KABUL -- President Ashraf Ghani said he is conditionally "prepared" to implement a ceasefire with the Taliban following a call by delegates at a consultative Loya Jirga for an immediate and permanent truce.
Discussions at the jirga in Kabul ended Thursday, but on Friday (May 3) participants released a statement and Ghani gave a speech. The jirga saw about 3,200 religious and tribal leaders, politicians and representatives come together with the aim of making a breakthrough in the war in Afghanistan, now in its 18th year.
"The government of the Islamic Republic of Afghanistan and the Taliban movement should declare and implement an immediate and permanent ceasefire," delegates said in their declaration at the end of the Loya Jirga.
The ceasefire should start at the beginning of the holy month of Ramadan, which is set to begin next Monday (May 6), said the delegates.
Ghani Friday told jirga delegates he was "prepared to implement the fair and legitimate demand" for a ceasefire but stressed it "can't be one-sided".
"If the Taliban are fully ready for a ceasefire, then we can talk about the technical details," Ghani said in the speech.
The president also promised to release 175 Taliban prisoners as a gesture of "goodwill".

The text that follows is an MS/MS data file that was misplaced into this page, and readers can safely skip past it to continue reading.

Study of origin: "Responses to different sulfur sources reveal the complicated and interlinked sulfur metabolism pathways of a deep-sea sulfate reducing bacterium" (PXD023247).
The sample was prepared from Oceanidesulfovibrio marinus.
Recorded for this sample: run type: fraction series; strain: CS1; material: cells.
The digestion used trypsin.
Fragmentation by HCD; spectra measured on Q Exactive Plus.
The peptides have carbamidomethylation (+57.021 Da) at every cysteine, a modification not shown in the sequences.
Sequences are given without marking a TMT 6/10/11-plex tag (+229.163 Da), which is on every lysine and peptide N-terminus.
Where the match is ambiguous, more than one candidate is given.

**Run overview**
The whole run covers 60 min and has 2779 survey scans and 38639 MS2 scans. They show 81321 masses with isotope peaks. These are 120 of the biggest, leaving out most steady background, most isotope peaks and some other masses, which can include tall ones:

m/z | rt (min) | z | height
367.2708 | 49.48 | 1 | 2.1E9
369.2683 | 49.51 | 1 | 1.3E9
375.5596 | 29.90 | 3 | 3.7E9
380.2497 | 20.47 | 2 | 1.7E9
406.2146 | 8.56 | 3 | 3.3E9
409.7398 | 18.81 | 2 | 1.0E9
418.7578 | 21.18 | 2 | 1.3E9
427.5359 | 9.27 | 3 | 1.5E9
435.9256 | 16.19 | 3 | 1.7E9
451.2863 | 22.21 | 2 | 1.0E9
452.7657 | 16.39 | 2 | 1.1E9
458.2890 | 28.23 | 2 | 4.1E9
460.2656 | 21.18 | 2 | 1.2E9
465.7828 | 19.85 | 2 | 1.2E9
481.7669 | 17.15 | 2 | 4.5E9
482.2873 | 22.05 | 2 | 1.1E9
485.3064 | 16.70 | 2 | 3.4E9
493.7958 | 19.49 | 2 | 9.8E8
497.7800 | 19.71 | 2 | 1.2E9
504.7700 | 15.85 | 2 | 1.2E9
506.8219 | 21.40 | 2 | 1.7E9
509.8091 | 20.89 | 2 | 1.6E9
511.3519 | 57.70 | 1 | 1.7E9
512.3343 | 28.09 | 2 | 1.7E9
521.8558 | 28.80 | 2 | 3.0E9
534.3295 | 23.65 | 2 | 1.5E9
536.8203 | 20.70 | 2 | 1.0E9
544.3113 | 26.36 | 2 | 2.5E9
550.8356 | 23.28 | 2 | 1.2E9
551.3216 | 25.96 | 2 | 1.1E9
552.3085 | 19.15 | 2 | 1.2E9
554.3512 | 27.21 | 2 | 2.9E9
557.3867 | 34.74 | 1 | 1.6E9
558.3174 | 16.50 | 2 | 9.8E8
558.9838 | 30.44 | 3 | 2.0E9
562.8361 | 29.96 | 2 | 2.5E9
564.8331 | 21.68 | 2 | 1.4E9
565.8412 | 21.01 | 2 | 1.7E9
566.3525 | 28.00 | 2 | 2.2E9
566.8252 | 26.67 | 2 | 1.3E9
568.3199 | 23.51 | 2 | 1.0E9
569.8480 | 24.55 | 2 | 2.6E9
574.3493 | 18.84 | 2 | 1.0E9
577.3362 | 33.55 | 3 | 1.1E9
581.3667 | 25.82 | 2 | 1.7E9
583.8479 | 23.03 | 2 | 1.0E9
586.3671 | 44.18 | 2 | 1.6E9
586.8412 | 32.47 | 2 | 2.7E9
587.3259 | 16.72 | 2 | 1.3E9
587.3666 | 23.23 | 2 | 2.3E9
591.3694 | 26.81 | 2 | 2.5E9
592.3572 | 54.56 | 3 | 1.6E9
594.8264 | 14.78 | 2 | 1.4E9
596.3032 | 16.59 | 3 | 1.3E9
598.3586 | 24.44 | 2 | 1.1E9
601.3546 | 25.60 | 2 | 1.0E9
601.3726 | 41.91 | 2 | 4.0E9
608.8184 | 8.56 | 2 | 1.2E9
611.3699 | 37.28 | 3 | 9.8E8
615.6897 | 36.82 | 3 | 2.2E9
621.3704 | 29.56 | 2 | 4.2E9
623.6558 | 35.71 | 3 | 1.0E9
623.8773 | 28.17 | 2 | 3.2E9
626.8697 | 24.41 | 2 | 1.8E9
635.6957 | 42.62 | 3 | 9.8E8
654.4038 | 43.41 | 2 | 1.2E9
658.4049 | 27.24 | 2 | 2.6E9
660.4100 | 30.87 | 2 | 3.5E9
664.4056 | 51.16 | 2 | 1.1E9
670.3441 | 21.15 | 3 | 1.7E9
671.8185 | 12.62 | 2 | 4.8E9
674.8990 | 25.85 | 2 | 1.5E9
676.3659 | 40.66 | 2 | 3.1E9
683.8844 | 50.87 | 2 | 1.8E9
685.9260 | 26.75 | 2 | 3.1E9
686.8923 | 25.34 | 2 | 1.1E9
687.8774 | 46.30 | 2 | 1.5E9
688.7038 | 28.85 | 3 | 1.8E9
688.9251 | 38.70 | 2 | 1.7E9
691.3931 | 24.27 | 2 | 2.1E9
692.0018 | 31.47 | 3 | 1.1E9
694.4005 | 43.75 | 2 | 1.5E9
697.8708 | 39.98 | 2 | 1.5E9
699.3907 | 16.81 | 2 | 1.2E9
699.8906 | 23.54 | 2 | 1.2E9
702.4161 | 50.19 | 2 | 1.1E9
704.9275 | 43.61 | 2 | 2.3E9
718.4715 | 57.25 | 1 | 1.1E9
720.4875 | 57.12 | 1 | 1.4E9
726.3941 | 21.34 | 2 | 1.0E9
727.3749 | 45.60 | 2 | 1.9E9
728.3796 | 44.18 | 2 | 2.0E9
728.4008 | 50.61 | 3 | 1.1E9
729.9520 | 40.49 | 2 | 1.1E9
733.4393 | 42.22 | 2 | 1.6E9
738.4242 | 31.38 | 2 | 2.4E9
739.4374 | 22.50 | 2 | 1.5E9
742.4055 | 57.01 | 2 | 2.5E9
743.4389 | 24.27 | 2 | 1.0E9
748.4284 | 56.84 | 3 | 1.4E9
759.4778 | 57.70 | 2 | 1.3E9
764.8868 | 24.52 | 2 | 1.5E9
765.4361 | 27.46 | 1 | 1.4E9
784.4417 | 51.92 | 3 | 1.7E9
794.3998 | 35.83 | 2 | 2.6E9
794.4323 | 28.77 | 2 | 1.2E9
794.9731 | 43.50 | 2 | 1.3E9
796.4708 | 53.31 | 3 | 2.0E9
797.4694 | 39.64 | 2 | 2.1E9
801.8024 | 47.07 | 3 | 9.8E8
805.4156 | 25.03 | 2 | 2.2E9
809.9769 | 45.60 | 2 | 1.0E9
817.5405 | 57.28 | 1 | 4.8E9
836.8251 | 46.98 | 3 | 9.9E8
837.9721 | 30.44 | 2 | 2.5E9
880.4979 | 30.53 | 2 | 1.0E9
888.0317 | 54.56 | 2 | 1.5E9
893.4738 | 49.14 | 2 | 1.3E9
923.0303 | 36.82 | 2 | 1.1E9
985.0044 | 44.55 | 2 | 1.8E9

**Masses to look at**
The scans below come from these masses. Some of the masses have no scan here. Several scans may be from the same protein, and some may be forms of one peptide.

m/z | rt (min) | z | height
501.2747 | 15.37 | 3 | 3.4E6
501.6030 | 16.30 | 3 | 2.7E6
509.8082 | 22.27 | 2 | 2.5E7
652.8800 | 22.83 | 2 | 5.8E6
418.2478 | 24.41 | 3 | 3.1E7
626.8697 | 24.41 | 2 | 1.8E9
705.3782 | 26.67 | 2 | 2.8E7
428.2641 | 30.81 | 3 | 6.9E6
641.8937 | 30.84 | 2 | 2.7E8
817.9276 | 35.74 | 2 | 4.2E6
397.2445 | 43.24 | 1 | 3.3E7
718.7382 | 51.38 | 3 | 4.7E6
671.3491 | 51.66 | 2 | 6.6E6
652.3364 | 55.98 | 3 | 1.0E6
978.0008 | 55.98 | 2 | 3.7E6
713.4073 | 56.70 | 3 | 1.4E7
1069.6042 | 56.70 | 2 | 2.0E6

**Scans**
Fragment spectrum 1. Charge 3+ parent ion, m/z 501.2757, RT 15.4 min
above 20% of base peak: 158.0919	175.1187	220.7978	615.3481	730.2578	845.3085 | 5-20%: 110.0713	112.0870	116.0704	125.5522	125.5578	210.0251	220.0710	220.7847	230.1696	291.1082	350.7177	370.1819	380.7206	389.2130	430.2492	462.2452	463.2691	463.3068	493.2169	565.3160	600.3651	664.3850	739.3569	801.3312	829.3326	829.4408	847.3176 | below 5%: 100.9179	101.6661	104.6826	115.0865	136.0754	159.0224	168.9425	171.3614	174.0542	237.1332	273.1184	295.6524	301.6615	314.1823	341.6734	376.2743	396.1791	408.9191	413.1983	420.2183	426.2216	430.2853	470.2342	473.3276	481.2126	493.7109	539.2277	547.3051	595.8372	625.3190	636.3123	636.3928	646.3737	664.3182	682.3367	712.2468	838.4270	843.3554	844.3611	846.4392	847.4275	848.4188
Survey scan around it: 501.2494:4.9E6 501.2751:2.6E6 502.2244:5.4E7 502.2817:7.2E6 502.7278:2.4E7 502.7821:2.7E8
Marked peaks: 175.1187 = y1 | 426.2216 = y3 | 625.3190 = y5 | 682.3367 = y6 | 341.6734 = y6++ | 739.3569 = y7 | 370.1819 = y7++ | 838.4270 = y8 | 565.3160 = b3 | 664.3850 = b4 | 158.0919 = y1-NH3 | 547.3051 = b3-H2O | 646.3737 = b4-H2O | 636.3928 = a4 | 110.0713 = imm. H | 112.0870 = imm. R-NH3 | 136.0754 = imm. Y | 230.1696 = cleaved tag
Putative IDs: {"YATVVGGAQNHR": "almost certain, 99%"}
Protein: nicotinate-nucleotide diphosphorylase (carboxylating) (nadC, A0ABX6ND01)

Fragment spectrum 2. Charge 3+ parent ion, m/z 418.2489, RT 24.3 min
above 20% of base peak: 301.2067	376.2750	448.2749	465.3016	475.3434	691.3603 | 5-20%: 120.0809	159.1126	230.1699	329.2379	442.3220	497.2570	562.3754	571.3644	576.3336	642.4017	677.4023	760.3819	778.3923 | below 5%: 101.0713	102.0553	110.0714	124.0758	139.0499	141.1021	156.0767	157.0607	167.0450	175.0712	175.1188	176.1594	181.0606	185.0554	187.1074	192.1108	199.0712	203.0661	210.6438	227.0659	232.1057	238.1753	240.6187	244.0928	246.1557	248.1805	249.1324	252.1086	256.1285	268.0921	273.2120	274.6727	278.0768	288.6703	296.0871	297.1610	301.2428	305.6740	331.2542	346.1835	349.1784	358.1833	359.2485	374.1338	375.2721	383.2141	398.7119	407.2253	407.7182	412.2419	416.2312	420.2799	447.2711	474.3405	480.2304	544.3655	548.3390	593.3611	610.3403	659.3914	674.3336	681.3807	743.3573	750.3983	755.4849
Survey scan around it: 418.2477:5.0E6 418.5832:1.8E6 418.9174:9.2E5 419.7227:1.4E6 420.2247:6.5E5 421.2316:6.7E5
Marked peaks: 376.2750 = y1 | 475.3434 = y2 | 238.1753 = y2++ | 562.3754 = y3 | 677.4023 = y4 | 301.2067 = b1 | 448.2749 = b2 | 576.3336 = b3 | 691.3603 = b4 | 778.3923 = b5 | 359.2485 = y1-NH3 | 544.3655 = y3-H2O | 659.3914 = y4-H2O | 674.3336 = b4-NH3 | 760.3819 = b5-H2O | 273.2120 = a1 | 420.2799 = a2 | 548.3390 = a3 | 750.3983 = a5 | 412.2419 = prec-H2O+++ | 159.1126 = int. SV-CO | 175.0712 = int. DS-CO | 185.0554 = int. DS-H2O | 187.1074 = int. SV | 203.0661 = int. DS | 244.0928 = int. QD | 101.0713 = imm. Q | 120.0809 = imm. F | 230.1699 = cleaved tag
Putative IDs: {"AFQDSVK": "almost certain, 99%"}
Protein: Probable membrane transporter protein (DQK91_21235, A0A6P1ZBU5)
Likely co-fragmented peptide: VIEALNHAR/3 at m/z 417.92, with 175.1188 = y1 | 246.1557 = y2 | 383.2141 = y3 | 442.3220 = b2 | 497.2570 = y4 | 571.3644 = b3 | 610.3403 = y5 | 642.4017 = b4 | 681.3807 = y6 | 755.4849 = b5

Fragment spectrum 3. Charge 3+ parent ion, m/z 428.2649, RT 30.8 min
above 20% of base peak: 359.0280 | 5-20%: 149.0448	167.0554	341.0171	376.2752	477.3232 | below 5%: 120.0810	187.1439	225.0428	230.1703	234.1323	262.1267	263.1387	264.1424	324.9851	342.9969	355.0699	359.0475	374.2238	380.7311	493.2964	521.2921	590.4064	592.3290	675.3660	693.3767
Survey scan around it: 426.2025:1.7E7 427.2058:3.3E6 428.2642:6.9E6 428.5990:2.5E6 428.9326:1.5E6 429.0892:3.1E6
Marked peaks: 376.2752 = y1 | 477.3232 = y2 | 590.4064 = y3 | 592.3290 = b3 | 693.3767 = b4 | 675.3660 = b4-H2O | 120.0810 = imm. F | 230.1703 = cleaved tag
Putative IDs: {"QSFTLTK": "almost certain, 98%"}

The Taliban last year announced a three-day ceasefire at the end of Ramadan after Ghani declared a unilateral truce for eight days earlier in the month.
It was the first formal nationwide ceasefire since 2001 and was met with unprecedented scenes of reconciliation and jubilation across the country.
This week's rare summit, the first of its kind since 2013, saw emotions riding high as attendees shared tears, recriminations and at least one fistfight as they revisited the horrors of Afghanistan's recent past and contemplated peace with their longtime foe.
The end of the jirga came amid separate talks between the Taliban and US peace envoy Zalmay Khalilzad in Doha, Qatar. The militant group so far has refused to speak with Ghani's government.
The talks focus on a potential deal that would see the withdrawal of foreign forces from Afghanistan in return for the Taliban guaranteeing terrorist groups could no longer operate in the country.
Khalilzad said on Twitter that he had told the Taliban "that the Afghan people, who are their brothers & sisters, want this war to end. It is time to put down arms, stop the violence, & embrace peace".